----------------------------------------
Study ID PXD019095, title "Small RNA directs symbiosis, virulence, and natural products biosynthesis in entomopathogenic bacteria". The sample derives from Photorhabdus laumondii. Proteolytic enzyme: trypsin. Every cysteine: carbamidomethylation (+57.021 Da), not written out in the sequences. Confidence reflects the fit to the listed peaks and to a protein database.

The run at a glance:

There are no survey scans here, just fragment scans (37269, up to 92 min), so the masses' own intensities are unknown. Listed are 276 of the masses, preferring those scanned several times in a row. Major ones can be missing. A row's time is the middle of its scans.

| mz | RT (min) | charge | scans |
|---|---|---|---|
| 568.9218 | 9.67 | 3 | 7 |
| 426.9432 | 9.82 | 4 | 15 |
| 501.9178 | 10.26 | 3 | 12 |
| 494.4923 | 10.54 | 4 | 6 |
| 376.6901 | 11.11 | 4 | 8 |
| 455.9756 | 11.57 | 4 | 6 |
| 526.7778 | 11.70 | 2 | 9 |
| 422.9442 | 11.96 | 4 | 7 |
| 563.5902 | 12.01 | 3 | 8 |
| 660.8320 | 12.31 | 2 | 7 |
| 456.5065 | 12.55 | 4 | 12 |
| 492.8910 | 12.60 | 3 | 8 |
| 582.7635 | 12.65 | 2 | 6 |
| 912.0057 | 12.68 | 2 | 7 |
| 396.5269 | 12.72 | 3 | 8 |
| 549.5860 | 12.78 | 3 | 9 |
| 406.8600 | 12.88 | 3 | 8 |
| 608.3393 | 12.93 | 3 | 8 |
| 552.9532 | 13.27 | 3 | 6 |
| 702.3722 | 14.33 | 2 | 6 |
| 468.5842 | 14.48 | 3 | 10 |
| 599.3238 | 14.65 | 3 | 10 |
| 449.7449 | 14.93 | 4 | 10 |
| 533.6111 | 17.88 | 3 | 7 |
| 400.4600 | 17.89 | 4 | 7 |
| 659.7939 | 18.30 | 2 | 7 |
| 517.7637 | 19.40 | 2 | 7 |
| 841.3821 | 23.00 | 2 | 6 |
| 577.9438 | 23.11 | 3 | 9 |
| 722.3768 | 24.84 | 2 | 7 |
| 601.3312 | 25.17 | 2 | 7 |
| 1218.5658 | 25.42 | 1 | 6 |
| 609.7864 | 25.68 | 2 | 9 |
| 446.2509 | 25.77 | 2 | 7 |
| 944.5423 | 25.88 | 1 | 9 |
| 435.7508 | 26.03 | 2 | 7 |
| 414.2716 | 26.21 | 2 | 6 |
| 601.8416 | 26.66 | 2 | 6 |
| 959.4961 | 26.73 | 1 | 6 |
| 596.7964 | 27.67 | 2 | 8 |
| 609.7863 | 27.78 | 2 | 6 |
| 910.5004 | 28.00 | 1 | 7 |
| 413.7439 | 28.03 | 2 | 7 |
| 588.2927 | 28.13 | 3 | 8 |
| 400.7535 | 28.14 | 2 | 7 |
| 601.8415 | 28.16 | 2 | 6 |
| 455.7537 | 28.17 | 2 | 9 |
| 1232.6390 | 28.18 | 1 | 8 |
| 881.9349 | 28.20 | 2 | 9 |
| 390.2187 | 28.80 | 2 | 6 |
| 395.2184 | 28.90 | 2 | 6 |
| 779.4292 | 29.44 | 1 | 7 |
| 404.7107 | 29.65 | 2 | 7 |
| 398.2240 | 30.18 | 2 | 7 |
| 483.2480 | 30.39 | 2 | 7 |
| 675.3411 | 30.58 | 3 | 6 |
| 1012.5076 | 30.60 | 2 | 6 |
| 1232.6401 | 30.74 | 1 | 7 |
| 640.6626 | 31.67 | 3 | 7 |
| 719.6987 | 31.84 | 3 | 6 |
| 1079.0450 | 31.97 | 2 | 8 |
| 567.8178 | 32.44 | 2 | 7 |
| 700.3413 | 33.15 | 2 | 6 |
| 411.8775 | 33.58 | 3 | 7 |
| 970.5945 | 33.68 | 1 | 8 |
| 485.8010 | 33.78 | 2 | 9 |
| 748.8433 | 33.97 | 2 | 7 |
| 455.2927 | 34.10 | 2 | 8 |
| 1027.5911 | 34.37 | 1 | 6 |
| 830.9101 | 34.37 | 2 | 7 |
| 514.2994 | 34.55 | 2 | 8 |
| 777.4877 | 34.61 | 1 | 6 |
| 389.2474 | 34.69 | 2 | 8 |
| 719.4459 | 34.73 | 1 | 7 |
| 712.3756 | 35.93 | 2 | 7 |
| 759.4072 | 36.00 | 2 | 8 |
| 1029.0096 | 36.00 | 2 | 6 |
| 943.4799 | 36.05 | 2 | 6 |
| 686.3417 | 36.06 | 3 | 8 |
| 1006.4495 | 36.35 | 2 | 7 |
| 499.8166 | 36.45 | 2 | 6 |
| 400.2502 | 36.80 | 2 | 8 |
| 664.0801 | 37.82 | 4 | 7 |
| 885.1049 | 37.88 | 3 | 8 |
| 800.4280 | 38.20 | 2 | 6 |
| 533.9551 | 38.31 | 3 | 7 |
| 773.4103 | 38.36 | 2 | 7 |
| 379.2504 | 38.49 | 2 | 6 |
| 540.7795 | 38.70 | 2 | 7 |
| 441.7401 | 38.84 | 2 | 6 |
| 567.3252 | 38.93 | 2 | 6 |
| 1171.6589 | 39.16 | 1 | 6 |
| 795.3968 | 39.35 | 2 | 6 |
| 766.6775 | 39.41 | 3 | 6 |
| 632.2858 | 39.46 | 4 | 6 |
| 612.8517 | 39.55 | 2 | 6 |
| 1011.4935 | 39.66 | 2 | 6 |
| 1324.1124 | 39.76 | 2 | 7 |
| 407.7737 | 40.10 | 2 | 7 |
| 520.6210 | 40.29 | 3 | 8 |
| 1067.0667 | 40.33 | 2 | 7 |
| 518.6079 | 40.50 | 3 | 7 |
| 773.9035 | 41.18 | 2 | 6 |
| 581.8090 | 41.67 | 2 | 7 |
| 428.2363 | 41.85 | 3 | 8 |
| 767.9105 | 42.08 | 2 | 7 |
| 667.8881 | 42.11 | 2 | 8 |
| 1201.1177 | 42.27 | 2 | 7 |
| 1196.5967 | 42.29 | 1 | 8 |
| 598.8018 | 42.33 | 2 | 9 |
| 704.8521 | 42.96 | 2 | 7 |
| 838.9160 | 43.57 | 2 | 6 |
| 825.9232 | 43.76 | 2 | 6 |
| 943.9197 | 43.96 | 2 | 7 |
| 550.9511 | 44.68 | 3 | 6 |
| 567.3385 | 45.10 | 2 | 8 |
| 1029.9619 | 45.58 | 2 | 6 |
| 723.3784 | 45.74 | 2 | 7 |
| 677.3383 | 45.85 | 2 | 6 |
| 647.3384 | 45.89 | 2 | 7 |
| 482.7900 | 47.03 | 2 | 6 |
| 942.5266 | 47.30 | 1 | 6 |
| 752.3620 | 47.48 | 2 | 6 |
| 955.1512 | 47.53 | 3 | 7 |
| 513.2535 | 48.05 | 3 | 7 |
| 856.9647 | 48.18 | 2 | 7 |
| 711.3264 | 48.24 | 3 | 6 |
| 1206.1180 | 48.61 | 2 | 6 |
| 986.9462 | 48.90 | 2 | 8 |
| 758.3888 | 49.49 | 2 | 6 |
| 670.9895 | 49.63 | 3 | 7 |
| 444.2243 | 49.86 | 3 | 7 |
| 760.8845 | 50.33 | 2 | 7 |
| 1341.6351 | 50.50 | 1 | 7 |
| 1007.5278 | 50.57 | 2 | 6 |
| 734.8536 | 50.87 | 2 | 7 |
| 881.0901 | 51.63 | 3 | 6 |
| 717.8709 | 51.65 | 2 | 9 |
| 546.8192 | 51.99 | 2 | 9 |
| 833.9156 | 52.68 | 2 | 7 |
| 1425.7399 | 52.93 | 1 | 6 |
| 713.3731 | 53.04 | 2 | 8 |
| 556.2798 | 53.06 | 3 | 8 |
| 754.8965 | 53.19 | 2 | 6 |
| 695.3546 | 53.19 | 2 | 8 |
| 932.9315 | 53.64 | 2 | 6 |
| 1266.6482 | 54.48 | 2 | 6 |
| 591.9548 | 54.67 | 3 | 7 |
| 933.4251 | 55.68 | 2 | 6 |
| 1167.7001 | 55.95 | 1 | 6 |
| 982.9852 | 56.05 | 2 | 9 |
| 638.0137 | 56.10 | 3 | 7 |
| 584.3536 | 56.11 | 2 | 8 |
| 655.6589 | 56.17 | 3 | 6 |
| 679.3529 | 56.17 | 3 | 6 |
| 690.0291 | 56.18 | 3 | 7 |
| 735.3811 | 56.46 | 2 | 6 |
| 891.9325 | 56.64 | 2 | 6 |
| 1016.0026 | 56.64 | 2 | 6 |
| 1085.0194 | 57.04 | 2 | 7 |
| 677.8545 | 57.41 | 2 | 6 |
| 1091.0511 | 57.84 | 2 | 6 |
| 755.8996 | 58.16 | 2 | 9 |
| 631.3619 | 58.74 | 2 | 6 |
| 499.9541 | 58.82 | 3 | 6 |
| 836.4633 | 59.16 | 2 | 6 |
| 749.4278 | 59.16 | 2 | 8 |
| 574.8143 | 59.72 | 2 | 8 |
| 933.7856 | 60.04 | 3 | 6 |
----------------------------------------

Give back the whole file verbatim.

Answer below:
Study ID PXD019095, title "Small RNA directs symbiosis, virulence, and natural products biosynthesis in entomopathogenic bacteria". The sample derives from Photorhabdus laumondii. Proteolytic enzyme: trypsin. Every cysteine: carbamidomethylation (+57.021 Da), not written out in the sequences. Confidence reflects the fit to the listed peaks and to a protein database.

The run at a glance:

There are no survey scans here, just fragment scans (37269, up to 92 min), so the masses' own intensities are unknown. Listed are 276 of the masses, preferring those scanned several times in a row. Major ones can be missing. A row's time is the middle of its scans.

| mz | RT (min) | charge | scans |
|---|---|---|---|
| 568.9218 | 9.67 | 3 | 7 |
| 426.9432 | 9.82 | 4 | 15 |
| 501.9178 | 10.26 | 3 | 12 |
| 494.4923 | 10.54 | 4 | 6 |
| 376.6901 | 11.11 | 4 | 8 |
| 455.9756 | 11.57 | 4 | 6 |
| 526.7778 | 11.70 | 2 | 9 |
| 422.9442 | 11.96 | 4 | 7 |
| 563.5902 | 12.01 | 3 | 8 |
| 660.8320 | 12.31 | 2 | 7 |
| 456.5065 | 12.55 | 4 | 12 |
| 492.8910 | 12.60 | 3 | 8 |
| 582.7635 | 12.65 | 2 | 6 |
| 912.0057 | 12.68 | 2 | 7 |
| 396.5269 | 12.72 | 3 | 8 |
| 549.5860 | 12.78 | 3 | 9 |
| 406.8600 | 12.88 | 3 | 8 |
| 608.3393 | 12.93 | 3 | 8 |
| 552.9532 | 13.27 | 3 | 6 |
| 702.3722 | 14.33 | 2 | 6 |
| 468.5842 | 14.48 | 3 | 10 |
| 599.3238 | 14.65 | 3 | 10 |
| 449.7449 | 14.93 | 4 | 10 |
| 533.6111 | 17.88 | 3 | 7 |
| 400.4600 | 17.89 | 4 | 7 |
| 659.7939 | 18.30 | 2 | 7 |
| 517.7637 | 19.40 | 2 | 7 |
| 841.3821 | 23.00 | 2 | 6 |
| 577.9438 | 23.11 | 3 | 9 |
| 722.3768 | 24.84 | 2 | 7 |
| 601.3312 | 25.17 | 2 | 7 |
| 1218.5658 | 25.42 | 1 | 6 |
| 609.7864 | 25.68 | 2 | 9 |
| 446.2509 | 25.77 | 2 | 7 |
| 944.5423 | 25.88 | 1 | 9 |
| 435.7508 | 26.03 | 2 | 7 |
| 414.2716 | 26.21 | 2 | 6 |
| 601.8416 | 26.66 | 2 | 6 |
| 959.4961 | 26.73 | 1 | 6 |
| 596.7964 | 27.67 | 2 | 8 |
| 609.7863 | 27.78 | 2 | 6 |
| 910.5004 | 28.00 | 1 | 7 |
| 413.7439 | 28.03 | 2 | 7 |
| 588.2927 | 28.13 | 3 | 8 |
| 400.7535 | 28.14 | 2 | 7 |
| 601.8415 | 28.16 | 2 | 6 |
| 455.7537 | 28.17 | 2 | 9 |
| 1232.6390 | 28.18 | 1 | 8 |
| 881.9349 | 28.20 | 2 | 9 |
| 390.2187 | 28.80 | 2 | 6 |
| 395.2184 | 28.90 | 2 | 6 |
| 779.4292 | 29.44 | 1 | 7 |
| 404.7107 | 29.65 | 2 | 7 |
| 398.2240 | 30.18 | 2 | 7 |
| 483.2480 | 30.39 | 2 | 7 |
| 675.3411 | 30.58 | 3 | 6 |
| 1012.5076 | 30.60 | 2 | 6 |
| 1232.6401 | 30.74 | 1 | 7 |
| 640.6626 | 31.67 | 3 | 7 |
| 719.6987 | 31.84 | 3 | 6 |
| 1079.0450 | 31.97 | 2 | 8 |
| 567.8178 | 32.44 | 2 | 7 |
| 700.3413 | 33.15 | 2 | 6 |
| 411.8775 | 33.58 | 3 | 7 |
| 970.5945 | 33.68 | 1 | 8 |
| 485.8010 | 33.78 | 2 | 9 |
| 748.8433 | 33.97 | 2 | 7 |
| 455.2927 | 34.10 | 2 | 8 |
| 1027.5911 | 34.37 | 1 | 6 |
| 830.9101 | 34.37 | 2 | 7 |
| 514.2994 | 34.55 | 2 | 8 |
| 777.4877 | 34.61 | 1 | 6 |
| 389.2474 | 34.69 | 2 | 8 |
| 719.4459 | 34.73 | 1 | 7 |
| 712.3756 | 35.93 | 2 | 7 |
| 759.4072 | 36.00 | 2 | 8 |
| 1029.0096 | 36.00 | 2 | 6 |
| 943.4799 | 36.05 | 2 | 6 |
| 686.3417 | 36.06 | 3 | 8 |
| 1006.4495 | 36.35 | 2 | 7 |
| 499.8166 | 36.45 | 2 | 6 |
| 400.2502 | 36.80 | 2 | 8 |
| 664.0801 | 37.82 | 4 | 7 |
| 885.1049 | 37.88 | 3 | 8 |
| 800.4280 | 38.20 | 2 | 6 |
| 533.9551 | 38.31 | 3 | 7 |
| 773.4103 | 38.36 | 2 | 7 |
| 379.2504 | 38.49 | 2 | 6 |
| 540.7795 | 38.70 | 2 | 7 |
| 441.7401 | 38.84 | 2 | 6 |
| 567.3252 | 38.93 | 2 | 6 |
| 1171.6589 | 39.16 | 1 | 6 |
| 795.3968 | 39.35 | 2 | 6 |
| 766.6775 | 39.41 | 3 | 6 |
| 632.2858 | 39.46 | 4 | 6 |
| 612.8517 | 39.55 | 2 | 6 |
| 1011.4935 | 39.66 | 2 | 6 |
| 1324.1124 | 39.76 | 2 | 7 |
| 407.7737 | 40.10 | 2 | 7 |
| 520.6210 | 40.29 | 3 | 8 |
| 1067.0667 | 40.33 | 2 | 7 |
| 518.6079 | 40.50 | 3 | 7 |
| 773.9035 | 41.18 | 2 | 6 |
| 581.8090 | 41.67 | 2 | 7 |
| 428.2363 | 41.85 | 3 | 8 |
| 767.9105 | 42.08 | 2 | 7 |
| 667.8881 | 42.11 | 2 | 8 |
| 1201.1177 | 42.27 | 2 | 7 |
| 1196.5967 | 42.29 | 1 | 8 |
| 598.8018 | 42.33 | 2 | 9 |
| 704.8521 | 42.96 | 2 | 7 |
| 838.9160 | 43.57 | 2 | 6 |
| 825.9232 | 43.76 | 2 | 6 |
| 943.9197 | 43.96 | 2 | 7 |
| 550.9511 | 44.68 | 3 | 6 |
| 567.3385 | 45.10 | 2 | 8 |
| 1029.9619 | 45.58 | 2 | 6 |
| 723.3784 | 45.74 | 2 | 7 |
| 677.3383 | 45.85 | 2 | 6 |
| 647.3384 | 45.89 | 2 | 7 |
| 482.7900 | 47.03 | 2 | 6 |
| 942.5266 | 47.30 | 1 | 6 |
| 752.3620 | 47.48 | 2 | 6 |
| 955.1512 | 47.53 | 3 | 7 |
| 513.2535 | 48.05 | 3 | 7 |
| 856.9647 | 48.18 | 2 | 7 |
| 711.3264 | 48.24 | 3 | 6 |
| 1206.1180 | 48.61 | 2 | 6 |
| 986.9462 | 48.90 | 2 | 8 |
| 758.3888 | 49.49 | 2 | 6 |
| 670.9895 | 49.63 | 3 | 7 |
| 444.2243 | 49.86 | 3 | 7 |
| 760.8845 | 50.33 | 2 | 7 |
| 1341.6351 | 50.50 | 1 | 7 |
| 1007.5278 | 50.57 | 2 | 6 |
| 734.8536 | 50.87 | 2 | 7 |
| 881.0901 | 51.63 | 3 | 6 |
| 717.8709 | 51.65 | 2 | 9 |
| 546.8192 | 51.99 | 2 | 9 |
| 833.9156 | 52.68 | 2 | 7 |
| 1425.7399 | 52.93 | 1 | 6 |
| 713.3731 | 53.04 | 2 | 8 |
| 556.2798 | 53.06 | 3 | 8 |
| 754.8965 | 53.19 | 2 | 6 |
| 695.3546 | 53.19 | 2 | 8 |
| 932.9315 | 53.64 | 2 | 6 |
| 1266.6482 | 54.48 | 2 | 6 |
| 591.9548 | 54.67 | 3 | 7 |
| 933.4251 | 55.68 | 2 | 6 |
| 1167.7001 | 55.95 | 1 | 6 |
| 982.9852 | 56.05 | 2 | 9 |
| 638.0137 | 56.10 | 3 | 7 |
| 584.3536 | 56.11 | 2 | 8 |
| 655.6589 | 56.17 | 3 | 6 |
| 679.3529 | 56.17 | 3 | 6 |
| 690.0291 | 56.18 | 3 | 7 |
| 735.3811 | 56.46 | 2 | 6 |
| 891.9325 | 56.64 | 2 | 6 |
| 1016.0026 | 56.64 | 2 | 6 |
| 1085.0194 | 57.04 | 2 | 7 |
| 677.8545 | 57.41 | 2 | 6 |
| 1091.0511 | 57.84 | 2 | 6 |
| 755.8996 | 58.16 | 2 | 9 |
| 631.3619 | 58.74 | 2 | 6 |
| 499.9541 | 58.82 | 3 | 6 |
| 836.4633 | 59.16 | 2 | 6 |
| 749.4278 | 59.16 | 2 | 8 |
| 574.8143 | 59.72 | 2 | 8 |
| 933.7856 | 60.04 | 3 | 6 |